Monday, May 03, 2004


Once again I think I went off half-cocked. In the previous post I mentioned a lot of stuff about the state of European vs. American science. There are probably no "facts" in there - just my opinions that were formed 10 years ago and perhaps applicable only to my field of study. In my sub-specialty at the time, there was more work being done in UK, France and Germany than in the US because the EU was gearing up for a major multi-satellite launch. Then the rocket blew up on launch. In general fact, it still may be the case that more scientists end up working in the United States from Europe than the other way around. Here is an excerpt from the website of the European Life Scientist Organization:

How many more times do we have to read official reports from the European Commission (EC) depicting the deplorable state of science in Europe? Compared with the USA, our biggest competitor, Europe spends less money, has fewer scientists, publishes less groundbreaking scientific articles, applies for fewer patents, and looses more jobs and money from the high-technology sector.

What’s worse, the gap is widening. As Europe struggles to create a competitive research environment, European-based companies invest much more in research and development (R&D) in the USA than US companies invest in Europe. According to the EC’s ‘Key Figures’, in 2000, for example, €5 billion of European R&D investment – the equivalent of the annual research budget of the EC – was spent outside Europe, mostly to the benefit of the USA! And the cost of losing our young and most creative researchers to the USA probably translates into a several-fold greater financial loss.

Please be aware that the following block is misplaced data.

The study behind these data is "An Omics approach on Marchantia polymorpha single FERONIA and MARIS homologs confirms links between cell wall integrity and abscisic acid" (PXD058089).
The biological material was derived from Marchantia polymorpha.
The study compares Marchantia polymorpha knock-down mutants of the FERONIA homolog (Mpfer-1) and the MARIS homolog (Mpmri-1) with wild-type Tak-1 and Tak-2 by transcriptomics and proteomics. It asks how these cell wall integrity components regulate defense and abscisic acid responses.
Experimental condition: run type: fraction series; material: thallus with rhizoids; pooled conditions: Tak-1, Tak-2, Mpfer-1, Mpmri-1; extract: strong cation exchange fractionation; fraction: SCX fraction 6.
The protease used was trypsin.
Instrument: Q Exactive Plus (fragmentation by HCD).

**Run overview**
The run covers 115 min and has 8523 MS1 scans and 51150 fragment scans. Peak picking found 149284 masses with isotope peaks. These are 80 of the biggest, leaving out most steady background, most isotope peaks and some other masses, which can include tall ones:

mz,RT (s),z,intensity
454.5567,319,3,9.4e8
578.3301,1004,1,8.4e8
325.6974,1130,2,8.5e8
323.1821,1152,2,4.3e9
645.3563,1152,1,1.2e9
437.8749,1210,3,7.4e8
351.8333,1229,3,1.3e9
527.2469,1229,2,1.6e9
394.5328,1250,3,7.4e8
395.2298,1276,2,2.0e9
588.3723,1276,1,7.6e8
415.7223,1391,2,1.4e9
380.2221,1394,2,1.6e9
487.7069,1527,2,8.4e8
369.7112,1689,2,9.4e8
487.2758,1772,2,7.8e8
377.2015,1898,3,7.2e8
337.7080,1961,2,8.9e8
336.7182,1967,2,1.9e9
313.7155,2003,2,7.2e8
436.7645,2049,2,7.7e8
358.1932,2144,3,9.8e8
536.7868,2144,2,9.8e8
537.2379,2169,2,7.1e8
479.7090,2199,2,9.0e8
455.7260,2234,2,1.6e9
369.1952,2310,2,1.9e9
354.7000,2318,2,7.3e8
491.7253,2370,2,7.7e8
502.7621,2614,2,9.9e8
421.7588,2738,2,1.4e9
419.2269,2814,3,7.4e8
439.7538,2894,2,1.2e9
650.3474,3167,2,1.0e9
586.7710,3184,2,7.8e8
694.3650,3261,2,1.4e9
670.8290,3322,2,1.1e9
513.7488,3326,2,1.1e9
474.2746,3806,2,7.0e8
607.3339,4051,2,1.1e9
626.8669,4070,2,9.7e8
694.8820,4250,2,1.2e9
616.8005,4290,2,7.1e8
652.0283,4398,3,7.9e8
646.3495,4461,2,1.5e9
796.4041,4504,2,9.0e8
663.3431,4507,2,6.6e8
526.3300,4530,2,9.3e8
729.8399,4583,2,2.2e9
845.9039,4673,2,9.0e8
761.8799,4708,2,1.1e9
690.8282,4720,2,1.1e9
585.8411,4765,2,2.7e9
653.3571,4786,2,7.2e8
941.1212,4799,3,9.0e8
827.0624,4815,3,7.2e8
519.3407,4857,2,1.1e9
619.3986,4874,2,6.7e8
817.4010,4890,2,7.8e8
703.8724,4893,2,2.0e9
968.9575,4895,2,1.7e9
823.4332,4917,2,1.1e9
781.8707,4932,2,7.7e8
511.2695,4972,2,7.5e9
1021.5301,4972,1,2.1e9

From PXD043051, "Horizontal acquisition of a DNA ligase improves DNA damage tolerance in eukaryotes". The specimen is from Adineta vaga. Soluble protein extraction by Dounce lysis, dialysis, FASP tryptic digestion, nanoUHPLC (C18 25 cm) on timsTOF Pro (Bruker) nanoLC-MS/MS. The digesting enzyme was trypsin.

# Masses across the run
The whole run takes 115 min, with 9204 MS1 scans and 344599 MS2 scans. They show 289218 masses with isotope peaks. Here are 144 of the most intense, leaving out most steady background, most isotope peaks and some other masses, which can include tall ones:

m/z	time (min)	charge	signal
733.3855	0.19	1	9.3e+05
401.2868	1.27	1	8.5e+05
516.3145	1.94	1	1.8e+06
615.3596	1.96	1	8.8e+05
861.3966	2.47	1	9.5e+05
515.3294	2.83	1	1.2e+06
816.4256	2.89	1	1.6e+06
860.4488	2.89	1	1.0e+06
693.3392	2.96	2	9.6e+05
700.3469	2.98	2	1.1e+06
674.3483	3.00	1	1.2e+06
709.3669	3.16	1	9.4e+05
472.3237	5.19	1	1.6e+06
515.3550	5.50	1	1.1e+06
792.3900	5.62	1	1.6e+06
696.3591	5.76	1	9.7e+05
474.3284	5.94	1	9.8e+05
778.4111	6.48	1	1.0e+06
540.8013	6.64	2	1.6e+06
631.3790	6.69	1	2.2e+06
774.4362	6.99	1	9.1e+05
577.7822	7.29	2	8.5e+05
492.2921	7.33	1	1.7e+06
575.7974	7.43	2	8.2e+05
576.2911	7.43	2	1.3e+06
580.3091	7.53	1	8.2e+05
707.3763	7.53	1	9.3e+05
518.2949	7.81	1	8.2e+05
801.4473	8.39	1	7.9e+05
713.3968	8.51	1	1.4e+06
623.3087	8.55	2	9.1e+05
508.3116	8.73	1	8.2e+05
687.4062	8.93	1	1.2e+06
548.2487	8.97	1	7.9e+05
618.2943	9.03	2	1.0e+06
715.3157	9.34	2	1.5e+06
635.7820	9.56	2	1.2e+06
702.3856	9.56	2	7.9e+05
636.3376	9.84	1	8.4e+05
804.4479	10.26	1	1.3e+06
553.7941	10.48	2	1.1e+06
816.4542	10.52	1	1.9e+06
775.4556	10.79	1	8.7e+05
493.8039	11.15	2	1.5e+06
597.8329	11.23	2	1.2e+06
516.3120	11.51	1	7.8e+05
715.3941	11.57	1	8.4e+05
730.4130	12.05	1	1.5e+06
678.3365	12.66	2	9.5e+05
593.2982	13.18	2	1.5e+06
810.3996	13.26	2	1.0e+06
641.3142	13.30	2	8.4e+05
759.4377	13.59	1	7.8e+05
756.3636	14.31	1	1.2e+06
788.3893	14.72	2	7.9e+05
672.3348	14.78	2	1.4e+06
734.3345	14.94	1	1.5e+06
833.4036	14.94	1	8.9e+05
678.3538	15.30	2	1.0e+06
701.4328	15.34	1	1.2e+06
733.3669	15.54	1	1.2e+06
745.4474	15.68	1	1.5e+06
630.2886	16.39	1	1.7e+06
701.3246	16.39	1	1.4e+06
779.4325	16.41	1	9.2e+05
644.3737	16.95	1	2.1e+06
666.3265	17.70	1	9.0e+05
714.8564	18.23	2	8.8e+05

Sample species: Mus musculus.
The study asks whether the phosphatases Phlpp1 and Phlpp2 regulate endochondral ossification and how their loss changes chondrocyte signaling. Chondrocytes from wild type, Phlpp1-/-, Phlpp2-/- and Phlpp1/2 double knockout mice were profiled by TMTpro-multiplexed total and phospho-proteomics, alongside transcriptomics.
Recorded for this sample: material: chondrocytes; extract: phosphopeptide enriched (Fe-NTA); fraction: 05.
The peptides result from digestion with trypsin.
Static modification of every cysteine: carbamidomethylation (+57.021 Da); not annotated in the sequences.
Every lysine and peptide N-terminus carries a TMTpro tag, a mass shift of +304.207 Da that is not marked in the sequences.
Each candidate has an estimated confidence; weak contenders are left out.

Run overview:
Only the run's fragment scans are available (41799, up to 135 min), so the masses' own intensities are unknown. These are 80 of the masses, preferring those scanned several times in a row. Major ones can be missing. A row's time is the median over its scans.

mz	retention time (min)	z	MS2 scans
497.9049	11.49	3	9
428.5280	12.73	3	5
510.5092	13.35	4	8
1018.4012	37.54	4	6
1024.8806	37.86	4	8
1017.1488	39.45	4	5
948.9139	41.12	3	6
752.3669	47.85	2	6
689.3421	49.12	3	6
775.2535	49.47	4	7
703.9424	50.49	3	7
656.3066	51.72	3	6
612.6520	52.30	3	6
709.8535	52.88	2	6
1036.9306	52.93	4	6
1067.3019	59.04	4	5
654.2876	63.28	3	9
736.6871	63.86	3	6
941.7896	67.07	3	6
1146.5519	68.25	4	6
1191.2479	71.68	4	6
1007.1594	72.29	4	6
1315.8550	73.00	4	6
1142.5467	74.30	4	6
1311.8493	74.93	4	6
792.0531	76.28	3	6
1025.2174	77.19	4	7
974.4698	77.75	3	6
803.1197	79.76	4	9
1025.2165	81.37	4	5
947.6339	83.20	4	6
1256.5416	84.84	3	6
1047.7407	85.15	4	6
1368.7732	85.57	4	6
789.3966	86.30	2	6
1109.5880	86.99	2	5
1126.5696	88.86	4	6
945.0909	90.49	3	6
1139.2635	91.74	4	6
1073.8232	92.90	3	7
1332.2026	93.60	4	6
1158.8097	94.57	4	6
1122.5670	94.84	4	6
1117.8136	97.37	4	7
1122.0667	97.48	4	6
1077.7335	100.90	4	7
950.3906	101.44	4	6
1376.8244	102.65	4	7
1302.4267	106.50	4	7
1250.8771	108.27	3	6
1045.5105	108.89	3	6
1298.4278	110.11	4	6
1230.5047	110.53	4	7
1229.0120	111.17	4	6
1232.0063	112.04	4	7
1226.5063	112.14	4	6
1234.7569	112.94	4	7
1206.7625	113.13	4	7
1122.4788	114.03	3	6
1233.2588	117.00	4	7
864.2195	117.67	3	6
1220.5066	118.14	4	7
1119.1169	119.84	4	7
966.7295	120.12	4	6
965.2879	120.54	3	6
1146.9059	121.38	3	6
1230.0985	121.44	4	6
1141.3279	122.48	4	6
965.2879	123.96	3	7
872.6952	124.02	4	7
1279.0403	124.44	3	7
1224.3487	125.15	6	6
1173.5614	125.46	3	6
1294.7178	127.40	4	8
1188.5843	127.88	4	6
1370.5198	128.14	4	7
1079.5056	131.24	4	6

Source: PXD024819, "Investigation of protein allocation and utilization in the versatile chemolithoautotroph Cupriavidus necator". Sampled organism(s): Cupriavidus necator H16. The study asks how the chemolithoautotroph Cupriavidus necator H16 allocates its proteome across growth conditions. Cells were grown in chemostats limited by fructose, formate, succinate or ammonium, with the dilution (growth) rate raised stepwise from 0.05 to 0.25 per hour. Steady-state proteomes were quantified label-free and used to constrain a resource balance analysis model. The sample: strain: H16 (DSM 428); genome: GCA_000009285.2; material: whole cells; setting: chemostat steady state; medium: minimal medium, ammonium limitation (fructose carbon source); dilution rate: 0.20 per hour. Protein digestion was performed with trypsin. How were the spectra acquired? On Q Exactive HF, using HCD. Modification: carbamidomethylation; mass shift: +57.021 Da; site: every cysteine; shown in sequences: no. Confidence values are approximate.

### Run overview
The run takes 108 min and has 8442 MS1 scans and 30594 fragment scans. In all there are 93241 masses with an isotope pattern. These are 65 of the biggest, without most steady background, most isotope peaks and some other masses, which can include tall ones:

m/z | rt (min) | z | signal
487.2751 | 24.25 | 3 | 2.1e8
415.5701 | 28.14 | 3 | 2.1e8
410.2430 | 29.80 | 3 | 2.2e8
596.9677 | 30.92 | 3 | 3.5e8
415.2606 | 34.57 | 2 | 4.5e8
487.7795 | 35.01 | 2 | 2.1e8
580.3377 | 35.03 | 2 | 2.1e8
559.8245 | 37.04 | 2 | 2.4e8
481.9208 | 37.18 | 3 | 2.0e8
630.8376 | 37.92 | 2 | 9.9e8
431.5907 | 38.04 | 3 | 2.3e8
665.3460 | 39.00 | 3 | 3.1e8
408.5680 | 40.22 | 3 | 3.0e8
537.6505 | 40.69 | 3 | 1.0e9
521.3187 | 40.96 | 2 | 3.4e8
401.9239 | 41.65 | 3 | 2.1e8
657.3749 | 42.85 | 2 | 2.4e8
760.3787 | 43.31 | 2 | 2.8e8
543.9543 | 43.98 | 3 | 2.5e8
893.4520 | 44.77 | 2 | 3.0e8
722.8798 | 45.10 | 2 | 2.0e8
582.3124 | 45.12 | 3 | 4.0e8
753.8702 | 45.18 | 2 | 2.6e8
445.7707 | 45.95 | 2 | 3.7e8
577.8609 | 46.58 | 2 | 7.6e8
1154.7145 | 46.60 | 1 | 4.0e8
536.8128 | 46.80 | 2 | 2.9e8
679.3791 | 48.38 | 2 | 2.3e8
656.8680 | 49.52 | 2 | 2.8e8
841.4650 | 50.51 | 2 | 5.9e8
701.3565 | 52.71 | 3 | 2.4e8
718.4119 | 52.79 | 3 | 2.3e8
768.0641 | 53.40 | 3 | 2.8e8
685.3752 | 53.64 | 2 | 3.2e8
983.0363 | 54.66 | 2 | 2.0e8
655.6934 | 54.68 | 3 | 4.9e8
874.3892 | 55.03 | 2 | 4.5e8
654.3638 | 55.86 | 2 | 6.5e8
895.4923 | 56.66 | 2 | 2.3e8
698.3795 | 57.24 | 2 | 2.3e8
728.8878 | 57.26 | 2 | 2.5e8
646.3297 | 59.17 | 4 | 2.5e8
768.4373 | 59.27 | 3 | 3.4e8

Most of us in research are not surprised when we read the official analyses. We know that the USA attracts the world’s best scientists by giving them earlier and better opportunities, better environments and better grants. The problem in Europe is obvious: the scientific environment is simply not good enough, and the attitude of European research managers, rectors, deans, presidents of research councils, etc., is not competitive at all.

We read in our scientific journals about the woeful lack of opportunities for postdocs in countries like Italy, France and Spain. We know all about the rigid hierarchical organization of our universities in Germany, Belgium and many other countries on the continent.
Now this is in life sciences, which I think has always been much stronger in the U.S. and undoubtedly still is. The NY Times article was biased more towards physics and other physical sciences so things might be better in Europe for these disciplines.

Also, it may be the case that a higher percentage of Americans go to college and then graduate school than Europeans (anecdotally I noticed this in Europe). Hence, if Europe wishes to have similar research institutions as the U.S., then there will be a greater pool of talent to draw from in America than in Europe. Again, this was ten years ago when I formed these impressions, situations may have changed.

I have no data on the actual dollars of basic research spent recently vs. any time in the past. My suspicion was that it has declined but I don't really know. But undoubtedly, in physics at least, opportunities for basic research in industry has become almost non-existent - I think that is well established.

However, I still stand behind my hastily argued rants on how progress in American science could be at risk due to anti-intellectualism.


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